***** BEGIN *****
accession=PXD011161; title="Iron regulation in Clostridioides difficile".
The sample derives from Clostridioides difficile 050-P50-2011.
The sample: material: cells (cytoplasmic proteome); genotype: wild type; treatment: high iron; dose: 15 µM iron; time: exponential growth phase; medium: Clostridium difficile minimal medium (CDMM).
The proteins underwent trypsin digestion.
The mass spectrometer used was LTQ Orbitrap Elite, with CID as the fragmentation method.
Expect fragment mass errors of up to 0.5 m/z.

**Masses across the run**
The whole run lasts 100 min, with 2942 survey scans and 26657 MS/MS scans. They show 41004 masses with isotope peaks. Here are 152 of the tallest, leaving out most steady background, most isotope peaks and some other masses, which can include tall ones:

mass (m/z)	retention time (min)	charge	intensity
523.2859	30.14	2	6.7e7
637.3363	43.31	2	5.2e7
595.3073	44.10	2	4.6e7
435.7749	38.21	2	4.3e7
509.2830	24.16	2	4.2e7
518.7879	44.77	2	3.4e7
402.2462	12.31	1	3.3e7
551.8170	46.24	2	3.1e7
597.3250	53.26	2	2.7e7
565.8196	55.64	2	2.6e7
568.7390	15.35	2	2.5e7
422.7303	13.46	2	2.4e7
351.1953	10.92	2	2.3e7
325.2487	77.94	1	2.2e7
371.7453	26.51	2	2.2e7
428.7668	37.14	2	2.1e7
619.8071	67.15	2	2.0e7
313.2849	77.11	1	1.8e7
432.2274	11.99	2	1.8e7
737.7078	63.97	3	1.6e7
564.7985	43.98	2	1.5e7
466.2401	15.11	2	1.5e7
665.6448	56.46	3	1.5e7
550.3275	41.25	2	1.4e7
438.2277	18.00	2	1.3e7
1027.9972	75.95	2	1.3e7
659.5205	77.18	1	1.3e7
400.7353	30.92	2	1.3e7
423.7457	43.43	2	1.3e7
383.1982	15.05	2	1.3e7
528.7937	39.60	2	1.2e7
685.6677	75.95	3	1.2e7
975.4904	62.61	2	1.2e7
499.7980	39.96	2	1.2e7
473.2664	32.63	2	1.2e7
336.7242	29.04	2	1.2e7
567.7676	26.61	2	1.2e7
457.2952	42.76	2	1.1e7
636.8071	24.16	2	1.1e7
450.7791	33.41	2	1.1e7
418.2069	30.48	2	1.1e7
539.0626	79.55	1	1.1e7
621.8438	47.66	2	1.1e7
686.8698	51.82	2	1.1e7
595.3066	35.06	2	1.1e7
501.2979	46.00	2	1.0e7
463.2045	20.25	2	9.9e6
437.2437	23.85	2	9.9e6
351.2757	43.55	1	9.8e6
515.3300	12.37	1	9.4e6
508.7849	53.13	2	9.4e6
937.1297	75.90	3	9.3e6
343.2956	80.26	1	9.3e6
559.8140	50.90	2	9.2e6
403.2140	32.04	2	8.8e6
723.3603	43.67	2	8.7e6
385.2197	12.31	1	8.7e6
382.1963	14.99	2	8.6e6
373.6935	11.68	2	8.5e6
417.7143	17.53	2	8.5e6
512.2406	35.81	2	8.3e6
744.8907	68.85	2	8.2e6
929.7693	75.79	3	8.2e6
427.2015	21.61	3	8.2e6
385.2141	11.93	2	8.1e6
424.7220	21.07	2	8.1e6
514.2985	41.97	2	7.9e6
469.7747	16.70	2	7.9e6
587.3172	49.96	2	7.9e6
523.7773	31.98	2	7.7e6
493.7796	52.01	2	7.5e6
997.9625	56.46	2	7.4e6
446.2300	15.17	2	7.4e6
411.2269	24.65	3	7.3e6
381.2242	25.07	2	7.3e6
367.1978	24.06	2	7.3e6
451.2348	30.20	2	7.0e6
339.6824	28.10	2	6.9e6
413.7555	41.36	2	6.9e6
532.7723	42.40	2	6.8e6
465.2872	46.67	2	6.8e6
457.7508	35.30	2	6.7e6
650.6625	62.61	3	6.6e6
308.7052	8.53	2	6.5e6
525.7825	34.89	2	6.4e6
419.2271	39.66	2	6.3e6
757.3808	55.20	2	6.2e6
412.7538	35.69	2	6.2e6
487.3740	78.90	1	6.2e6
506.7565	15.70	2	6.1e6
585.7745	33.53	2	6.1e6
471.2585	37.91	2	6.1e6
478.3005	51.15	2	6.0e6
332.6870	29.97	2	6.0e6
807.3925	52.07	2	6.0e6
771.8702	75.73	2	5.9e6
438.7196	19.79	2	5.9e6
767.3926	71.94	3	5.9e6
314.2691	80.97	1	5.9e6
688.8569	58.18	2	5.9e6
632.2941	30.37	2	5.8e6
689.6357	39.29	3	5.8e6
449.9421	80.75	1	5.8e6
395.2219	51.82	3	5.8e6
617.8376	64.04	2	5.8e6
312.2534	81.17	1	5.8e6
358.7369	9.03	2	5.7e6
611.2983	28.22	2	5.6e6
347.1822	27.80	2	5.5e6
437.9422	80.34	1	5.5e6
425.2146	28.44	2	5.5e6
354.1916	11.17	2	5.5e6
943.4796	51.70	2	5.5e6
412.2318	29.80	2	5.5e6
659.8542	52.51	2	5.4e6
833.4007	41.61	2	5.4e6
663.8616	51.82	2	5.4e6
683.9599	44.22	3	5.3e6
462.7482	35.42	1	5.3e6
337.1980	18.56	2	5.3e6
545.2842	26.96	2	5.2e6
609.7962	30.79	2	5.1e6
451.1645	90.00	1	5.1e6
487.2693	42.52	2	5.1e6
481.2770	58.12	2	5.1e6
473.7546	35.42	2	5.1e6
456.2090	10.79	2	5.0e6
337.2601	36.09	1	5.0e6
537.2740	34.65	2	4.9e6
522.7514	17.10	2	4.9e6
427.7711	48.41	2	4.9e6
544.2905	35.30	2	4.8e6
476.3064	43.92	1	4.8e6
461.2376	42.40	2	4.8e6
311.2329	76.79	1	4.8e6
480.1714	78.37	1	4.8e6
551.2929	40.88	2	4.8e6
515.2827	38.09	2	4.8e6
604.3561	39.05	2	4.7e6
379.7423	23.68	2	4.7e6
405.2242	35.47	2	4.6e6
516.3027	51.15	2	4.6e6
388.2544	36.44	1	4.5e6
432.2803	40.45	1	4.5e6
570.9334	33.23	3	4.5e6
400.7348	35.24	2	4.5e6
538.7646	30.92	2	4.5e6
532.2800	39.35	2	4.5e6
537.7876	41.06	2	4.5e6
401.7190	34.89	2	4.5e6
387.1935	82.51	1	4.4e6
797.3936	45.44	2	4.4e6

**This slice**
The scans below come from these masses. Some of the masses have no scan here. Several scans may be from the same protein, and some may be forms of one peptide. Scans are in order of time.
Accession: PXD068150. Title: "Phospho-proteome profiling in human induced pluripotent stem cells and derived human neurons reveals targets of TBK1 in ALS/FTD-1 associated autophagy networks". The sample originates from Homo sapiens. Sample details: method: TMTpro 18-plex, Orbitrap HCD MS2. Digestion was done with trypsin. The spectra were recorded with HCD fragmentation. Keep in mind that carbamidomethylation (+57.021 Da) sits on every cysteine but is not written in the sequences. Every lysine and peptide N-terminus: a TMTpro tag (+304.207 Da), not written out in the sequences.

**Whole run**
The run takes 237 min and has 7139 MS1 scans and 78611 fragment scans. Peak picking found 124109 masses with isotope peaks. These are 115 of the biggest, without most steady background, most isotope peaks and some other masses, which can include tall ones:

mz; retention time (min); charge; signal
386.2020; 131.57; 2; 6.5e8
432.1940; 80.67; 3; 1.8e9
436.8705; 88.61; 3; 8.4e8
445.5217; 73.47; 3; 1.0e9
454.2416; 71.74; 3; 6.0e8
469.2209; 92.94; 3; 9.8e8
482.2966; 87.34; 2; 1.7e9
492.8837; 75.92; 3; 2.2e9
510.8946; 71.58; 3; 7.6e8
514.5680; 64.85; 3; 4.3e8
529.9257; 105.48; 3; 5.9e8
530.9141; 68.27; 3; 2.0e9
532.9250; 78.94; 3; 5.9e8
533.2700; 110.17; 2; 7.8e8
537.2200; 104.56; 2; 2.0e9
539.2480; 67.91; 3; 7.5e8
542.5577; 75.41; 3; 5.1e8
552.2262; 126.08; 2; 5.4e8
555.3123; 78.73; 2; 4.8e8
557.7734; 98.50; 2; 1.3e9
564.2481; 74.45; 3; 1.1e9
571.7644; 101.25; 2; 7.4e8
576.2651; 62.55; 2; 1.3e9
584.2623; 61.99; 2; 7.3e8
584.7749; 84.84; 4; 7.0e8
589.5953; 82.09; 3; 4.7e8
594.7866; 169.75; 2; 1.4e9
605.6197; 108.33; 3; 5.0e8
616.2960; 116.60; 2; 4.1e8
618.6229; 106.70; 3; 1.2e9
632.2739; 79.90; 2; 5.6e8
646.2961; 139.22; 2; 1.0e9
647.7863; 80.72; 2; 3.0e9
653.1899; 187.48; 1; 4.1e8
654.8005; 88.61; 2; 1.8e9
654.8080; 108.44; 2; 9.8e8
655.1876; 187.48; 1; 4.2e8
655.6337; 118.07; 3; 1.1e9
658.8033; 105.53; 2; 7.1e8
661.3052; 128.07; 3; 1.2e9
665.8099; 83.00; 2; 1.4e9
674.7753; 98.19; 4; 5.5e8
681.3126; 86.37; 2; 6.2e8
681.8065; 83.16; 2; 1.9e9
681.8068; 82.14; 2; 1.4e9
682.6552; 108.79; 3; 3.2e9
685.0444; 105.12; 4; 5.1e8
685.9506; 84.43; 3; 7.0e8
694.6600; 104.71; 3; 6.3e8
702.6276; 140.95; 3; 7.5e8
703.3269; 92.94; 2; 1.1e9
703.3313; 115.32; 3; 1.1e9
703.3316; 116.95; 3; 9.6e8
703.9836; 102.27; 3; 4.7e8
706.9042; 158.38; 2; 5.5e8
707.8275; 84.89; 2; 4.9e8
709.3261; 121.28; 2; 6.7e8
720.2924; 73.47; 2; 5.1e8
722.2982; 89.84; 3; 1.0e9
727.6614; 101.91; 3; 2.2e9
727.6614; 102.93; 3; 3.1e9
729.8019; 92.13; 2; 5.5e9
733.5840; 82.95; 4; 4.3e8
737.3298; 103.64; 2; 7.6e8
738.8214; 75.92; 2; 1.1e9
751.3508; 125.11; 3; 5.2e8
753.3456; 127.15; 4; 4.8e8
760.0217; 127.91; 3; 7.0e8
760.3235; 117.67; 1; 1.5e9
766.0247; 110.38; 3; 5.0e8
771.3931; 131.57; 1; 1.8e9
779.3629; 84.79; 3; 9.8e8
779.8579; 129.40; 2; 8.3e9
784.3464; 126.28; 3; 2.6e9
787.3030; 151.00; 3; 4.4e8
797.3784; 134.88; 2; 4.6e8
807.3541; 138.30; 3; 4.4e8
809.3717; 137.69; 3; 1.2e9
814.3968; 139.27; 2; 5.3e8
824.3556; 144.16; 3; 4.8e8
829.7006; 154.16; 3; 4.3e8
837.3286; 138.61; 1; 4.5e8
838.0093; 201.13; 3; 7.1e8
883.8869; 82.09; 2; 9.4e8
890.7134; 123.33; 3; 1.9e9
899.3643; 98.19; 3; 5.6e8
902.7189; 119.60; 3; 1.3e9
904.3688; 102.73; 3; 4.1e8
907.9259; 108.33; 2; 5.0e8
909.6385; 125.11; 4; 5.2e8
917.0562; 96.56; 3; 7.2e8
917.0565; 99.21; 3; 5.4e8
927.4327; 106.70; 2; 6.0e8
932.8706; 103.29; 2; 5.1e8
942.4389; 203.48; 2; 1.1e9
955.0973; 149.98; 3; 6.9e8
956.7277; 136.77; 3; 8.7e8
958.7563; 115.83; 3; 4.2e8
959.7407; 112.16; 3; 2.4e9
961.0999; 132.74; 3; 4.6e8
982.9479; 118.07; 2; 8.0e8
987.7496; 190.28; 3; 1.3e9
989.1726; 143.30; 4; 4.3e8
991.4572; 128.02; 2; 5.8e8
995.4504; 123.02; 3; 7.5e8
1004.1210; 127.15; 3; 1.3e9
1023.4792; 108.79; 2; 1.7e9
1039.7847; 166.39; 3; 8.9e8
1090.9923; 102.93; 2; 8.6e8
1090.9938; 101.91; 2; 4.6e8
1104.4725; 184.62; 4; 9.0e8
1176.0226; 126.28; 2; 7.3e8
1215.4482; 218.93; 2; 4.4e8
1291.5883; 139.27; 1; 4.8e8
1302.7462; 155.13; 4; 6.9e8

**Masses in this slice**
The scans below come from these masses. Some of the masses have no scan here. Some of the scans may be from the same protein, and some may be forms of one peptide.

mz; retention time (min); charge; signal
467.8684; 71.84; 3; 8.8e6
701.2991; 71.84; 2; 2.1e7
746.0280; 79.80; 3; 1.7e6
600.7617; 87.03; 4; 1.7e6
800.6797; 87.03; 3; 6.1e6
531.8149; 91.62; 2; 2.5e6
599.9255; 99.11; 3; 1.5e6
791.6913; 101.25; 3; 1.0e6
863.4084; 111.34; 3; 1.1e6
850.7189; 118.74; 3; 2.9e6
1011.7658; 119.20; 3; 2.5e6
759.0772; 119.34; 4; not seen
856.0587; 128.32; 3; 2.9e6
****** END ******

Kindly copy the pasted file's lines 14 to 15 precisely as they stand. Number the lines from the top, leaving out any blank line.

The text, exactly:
509.2830	24.16	2	4.2e7
518.7879	44.77	2	3.4e7